Vegan in Mozambique

Mozambique is an extraordinarily beautiful country, that amazes with its stunning beaches, reefs and sea life, landscapes, national parks, nice welcoming people, lively atmosphere filled with music and dance, colonial architecture and art. But if you’re travelling in Mozambique¬†as a vegan don’t expect much.

Vegan food is not a thing in Mozambique and even in the capital Maputo, you can only find one vegetarian restaurant called KRU.

Vegan MozambiqueAs you know they have a famous cuisine and are one of the best countries in Africa foodwise, but is all about tiger prawns, seafood, fresh fish and chicken.

I travelled from north to south only by public transports and through lots of rural areas, where there isn’t any infrastructures, restaurants, cafes, food stalls, or even many street markets. So you are asking the same question I did. Where and what am I going to eat?

If you are in a rural area, you need to rely on the local people and on what they can do for you, but communication can be a big problem if they don’t speak Portuguese.

Where to eat vegan in Mozambique?

Maputo is the exception, has some good options, and it’s easy to find your way around. There are also a few places around the country mostly linked with accommodation or some kind of recreative activity that also cater in some way for vegans.

A great example is a vegetarian place in Tofo, called happi located in the Liquid Dive Center.

Another great option is the Turtle Cove, that during their Yoga Retreats provide an array of vegetarian and vegan dishes.

Mozambique was colonized by Portugal in 1505,¬†their¬†cuisine has been deeply influenced by the Portuguese. One of the¬†most eaten dishes is¬†ncima a¬†thick porridge made with¬†ground maize and water, in my opinion just serves the propose of giving you energy… it’s tasteless, but vegan ūüôā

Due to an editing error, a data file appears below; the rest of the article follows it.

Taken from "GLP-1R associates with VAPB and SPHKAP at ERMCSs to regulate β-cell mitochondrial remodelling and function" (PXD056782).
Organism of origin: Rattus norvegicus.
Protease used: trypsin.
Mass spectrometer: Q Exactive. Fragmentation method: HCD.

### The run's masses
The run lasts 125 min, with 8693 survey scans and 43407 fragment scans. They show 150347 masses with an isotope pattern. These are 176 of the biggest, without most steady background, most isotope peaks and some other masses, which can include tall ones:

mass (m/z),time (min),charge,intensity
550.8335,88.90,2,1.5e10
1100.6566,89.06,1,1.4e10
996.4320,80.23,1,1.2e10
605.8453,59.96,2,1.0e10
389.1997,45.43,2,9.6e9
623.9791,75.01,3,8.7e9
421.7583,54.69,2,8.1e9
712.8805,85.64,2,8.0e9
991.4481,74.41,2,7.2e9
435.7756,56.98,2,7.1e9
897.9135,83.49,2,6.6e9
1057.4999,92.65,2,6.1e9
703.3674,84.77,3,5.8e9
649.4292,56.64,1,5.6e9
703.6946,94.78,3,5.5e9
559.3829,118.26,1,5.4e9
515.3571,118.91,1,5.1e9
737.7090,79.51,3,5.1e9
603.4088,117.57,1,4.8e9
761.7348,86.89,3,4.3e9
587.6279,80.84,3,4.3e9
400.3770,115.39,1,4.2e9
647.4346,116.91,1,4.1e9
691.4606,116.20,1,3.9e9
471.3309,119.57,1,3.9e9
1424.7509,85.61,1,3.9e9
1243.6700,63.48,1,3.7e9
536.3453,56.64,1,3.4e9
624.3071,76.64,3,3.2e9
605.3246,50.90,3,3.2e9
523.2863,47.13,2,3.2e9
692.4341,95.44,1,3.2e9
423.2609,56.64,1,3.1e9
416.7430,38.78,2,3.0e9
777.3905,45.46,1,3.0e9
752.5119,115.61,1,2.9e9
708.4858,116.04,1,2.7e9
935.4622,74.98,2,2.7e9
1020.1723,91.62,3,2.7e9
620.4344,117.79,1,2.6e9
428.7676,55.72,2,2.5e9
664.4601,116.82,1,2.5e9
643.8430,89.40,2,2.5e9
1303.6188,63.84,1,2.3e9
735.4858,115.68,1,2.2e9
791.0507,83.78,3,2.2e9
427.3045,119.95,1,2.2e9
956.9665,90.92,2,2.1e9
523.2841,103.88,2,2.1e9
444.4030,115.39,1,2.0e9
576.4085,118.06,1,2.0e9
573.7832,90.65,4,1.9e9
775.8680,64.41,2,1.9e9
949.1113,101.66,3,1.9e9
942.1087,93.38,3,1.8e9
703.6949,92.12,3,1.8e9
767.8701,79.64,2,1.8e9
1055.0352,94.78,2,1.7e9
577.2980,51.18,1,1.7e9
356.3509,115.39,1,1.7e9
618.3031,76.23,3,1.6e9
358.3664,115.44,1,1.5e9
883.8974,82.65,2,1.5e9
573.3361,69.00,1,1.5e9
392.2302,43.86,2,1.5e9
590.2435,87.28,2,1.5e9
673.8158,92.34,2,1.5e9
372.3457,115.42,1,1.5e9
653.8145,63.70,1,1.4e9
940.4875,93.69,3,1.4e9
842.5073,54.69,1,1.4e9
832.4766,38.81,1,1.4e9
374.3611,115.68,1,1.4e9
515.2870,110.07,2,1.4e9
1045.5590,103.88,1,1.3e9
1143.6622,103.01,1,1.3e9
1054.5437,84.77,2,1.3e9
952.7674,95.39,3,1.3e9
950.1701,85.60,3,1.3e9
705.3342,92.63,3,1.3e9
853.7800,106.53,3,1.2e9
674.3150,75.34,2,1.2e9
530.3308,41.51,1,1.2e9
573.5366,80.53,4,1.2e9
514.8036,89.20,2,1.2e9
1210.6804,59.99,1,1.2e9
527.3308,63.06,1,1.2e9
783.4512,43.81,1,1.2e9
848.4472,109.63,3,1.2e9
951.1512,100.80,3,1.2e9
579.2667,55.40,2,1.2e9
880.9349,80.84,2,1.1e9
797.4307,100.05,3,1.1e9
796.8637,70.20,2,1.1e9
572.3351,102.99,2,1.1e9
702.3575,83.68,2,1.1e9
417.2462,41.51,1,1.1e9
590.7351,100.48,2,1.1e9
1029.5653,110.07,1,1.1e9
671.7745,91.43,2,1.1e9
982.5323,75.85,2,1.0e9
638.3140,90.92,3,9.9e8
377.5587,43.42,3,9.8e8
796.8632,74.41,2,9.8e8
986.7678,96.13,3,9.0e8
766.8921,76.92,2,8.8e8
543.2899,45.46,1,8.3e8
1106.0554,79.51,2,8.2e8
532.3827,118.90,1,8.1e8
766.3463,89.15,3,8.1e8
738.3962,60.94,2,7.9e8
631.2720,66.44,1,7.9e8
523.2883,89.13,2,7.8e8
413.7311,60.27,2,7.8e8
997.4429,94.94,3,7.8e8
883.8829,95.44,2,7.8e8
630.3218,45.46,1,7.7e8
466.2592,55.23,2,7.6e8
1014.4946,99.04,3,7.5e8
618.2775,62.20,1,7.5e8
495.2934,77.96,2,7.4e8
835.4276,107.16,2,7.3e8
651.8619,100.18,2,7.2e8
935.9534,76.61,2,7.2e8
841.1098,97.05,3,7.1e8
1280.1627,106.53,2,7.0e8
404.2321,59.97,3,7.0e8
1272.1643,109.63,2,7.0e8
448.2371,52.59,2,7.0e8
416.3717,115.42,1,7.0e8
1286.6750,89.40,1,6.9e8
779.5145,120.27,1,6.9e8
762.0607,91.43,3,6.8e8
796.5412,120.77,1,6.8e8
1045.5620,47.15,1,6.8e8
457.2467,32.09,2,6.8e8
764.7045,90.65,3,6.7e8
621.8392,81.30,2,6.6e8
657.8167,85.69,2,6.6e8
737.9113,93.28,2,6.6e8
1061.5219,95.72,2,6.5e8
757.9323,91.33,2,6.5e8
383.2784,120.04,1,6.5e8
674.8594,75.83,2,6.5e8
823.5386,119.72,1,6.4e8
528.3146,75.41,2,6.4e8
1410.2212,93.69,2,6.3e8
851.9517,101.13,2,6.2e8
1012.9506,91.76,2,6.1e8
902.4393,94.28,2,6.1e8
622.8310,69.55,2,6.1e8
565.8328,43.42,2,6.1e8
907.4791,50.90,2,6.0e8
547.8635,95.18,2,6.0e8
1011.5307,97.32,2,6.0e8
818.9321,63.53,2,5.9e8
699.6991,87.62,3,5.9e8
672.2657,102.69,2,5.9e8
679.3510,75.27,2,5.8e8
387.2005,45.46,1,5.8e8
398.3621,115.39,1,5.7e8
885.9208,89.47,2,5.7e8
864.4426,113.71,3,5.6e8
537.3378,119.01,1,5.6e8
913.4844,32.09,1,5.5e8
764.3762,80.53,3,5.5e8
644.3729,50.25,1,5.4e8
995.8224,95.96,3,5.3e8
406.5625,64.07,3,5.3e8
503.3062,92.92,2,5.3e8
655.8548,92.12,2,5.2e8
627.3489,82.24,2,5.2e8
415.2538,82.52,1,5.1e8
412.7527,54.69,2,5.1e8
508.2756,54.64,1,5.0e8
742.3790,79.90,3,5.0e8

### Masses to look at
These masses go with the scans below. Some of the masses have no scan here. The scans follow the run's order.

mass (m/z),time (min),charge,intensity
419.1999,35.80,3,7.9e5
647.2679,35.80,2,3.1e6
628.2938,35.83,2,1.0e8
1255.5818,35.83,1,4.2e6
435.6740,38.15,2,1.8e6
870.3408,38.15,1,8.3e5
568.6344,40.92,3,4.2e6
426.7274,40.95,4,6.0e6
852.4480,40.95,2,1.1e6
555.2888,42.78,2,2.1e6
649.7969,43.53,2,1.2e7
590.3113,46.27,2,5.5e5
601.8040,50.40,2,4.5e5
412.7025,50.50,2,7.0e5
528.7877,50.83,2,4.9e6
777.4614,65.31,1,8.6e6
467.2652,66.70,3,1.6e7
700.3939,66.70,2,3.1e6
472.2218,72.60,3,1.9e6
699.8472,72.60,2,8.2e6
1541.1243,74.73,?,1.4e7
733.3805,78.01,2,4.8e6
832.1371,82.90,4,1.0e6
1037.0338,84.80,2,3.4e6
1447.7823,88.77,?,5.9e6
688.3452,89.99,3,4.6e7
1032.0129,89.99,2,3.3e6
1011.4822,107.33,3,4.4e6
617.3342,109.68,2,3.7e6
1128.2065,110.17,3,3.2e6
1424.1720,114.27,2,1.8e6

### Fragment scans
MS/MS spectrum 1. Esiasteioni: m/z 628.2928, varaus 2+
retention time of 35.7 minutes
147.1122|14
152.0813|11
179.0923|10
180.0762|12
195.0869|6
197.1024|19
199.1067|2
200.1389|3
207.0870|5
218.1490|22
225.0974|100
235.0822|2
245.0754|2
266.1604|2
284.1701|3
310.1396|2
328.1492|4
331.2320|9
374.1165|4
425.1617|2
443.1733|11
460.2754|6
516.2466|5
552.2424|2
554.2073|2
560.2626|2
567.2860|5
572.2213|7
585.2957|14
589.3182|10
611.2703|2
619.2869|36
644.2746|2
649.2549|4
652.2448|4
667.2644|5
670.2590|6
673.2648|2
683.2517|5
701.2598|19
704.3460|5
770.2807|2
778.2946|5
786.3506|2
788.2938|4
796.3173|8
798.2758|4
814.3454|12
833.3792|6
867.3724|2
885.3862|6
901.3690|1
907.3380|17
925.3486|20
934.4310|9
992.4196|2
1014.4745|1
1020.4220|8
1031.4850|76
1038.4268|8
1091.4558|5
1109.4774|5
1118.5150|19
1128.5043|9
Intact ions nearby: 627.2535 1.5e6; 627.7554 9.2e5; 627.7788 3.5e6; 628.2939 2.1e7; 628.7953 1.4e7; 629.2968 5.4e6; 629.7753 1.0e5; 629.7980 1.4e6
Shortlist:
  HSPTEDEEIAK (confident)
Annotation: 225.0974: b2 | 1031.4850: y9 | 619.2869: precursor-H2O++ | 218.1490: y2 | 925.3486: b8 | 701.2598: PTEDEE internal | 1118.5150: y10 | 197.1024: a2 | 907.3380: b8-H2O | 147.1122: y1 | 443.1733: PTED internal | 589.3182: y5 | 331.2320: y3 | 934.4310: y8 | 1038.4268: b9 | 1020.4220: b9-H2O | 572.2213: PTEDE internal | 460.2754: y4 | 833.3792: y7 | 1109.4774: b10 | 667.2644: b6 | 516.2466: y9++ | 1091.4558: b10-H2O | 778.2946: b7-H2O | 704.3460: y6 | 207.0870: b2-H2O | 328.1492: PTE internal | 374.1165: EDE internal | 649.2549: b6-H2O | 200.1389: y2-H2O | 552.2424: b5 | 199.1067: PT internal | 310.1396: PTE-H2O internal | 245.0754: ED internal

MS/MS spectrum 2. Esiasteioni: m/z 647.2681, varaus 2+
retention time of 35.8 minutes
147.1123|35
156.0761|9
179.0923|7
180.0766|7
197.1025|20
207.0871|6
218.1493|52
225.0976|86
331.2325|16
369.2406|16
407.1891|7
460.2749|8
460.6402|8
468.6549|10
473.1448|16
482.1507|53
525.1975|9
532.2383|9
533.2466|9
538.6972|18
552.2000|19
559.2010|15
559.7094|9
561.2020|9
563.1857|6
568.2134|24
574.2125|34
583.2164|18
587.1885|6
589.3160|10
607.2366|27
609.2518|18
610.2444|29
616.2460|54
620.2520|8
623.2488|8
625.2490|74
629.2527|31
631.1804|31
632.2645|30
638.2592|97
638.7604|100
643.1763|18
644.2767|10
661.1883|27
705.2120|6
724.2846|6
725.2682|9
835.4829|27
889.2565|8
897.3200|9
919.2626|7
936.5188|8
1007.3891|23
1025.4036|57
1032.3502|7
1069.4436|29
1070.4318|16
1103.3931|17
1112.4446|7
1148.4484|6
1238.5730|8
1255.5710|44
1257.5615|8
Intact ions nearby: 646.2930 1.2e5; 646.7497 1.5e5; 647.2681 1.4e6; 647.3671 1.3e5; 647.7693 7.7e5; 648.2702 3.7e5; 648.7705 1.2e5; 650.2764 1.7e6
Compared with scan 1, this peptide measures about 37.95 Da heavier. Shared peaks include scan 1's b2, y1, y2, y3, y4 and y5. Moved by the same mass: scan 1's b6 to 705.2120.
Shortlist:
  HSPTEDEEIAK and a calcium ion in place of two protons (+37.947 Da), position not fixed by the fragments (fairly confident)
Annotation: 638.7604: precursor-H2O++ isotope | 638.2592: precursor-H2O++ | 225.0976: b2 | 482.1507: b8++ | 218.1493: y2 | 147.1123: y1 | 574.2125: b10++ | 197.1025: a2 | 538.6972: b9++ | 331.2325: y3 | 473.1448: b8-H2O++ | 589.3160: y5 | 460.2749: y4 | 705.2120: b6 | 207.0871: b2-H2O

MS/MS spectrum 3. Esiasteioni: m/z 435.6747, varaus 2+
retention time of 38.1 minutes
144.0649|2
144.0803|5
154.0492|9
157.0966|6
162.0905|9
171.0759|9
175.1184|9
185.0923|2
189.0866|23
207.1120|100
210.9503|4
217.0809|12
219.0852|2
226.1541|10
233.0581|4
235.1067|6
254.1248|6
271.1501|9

Here is a list of some traditional  vegan dishes:
  • Mucapata– rice with coconut, absolutely delicious, very common in the Mozambique Island.
  • Xiguinha –¬†Made with cassava¬†and cacana leaves, common in¬†Inhambane province.
  • P√£o – white bread rolls, you can find it¬†in any market¬†baked in wood-fired ovens in villages.
  • Matapa –¬†made from stewed cassava leaves, ground peanuts, garlic and coconut milk, more likely to get it if you end up staying with locals.
  • Collard Greens in Oil – it’s a saut√© of¬†onions and collard greens.
  • Chamusas – triangle shaped pastries, asked for¬†the¬†potato ones.
  • Cassava with Red Sauce – a sauce made with¬†fresh tomatoes, green peppers, onions, garlic and ¬†oil
  • Rice and Beans – it’s a very¬†common dish.
  • Mucuane –¬†with boiled¬†cassava leaves, tomatoes, coconut milk, ask if is made with shrimp or¬†Cashews.
  • Quiabo a¬†Zambiana ¬†Okra
  • fresh sugarcane juice
  • p√£o de sura – it’s a¬†coconut sweet¬†bread more¬†typical in the¬†Inhambane province
  • Cashews ¬†– they have¬†nut trees growing all over the place. You‚Äôll see people selling bags of cashews on the side of the road and on the beach. they sell while plain, roasted piri-piri,¬†roasted¬†salt.
  • Fruits and vegetables–¬†fruit and veggies are available at markets and on the sides of roads all over the country, depending on the season you can find good¬†papayas, coconuts, mangoes. Avocados, okra and collard greens are also seasonal. Tomatoes, cassava or beans, are available year-round. Green peppers, onions, and bananas¬†seem to go through recurring phases.

photography ‚Ästall rights reserved ‚Äď Ana Rocha

? If you are planning to visit Mozambique, or if you are just curious.. check¬†this post – Mozambique.. it’s maningue nice¬†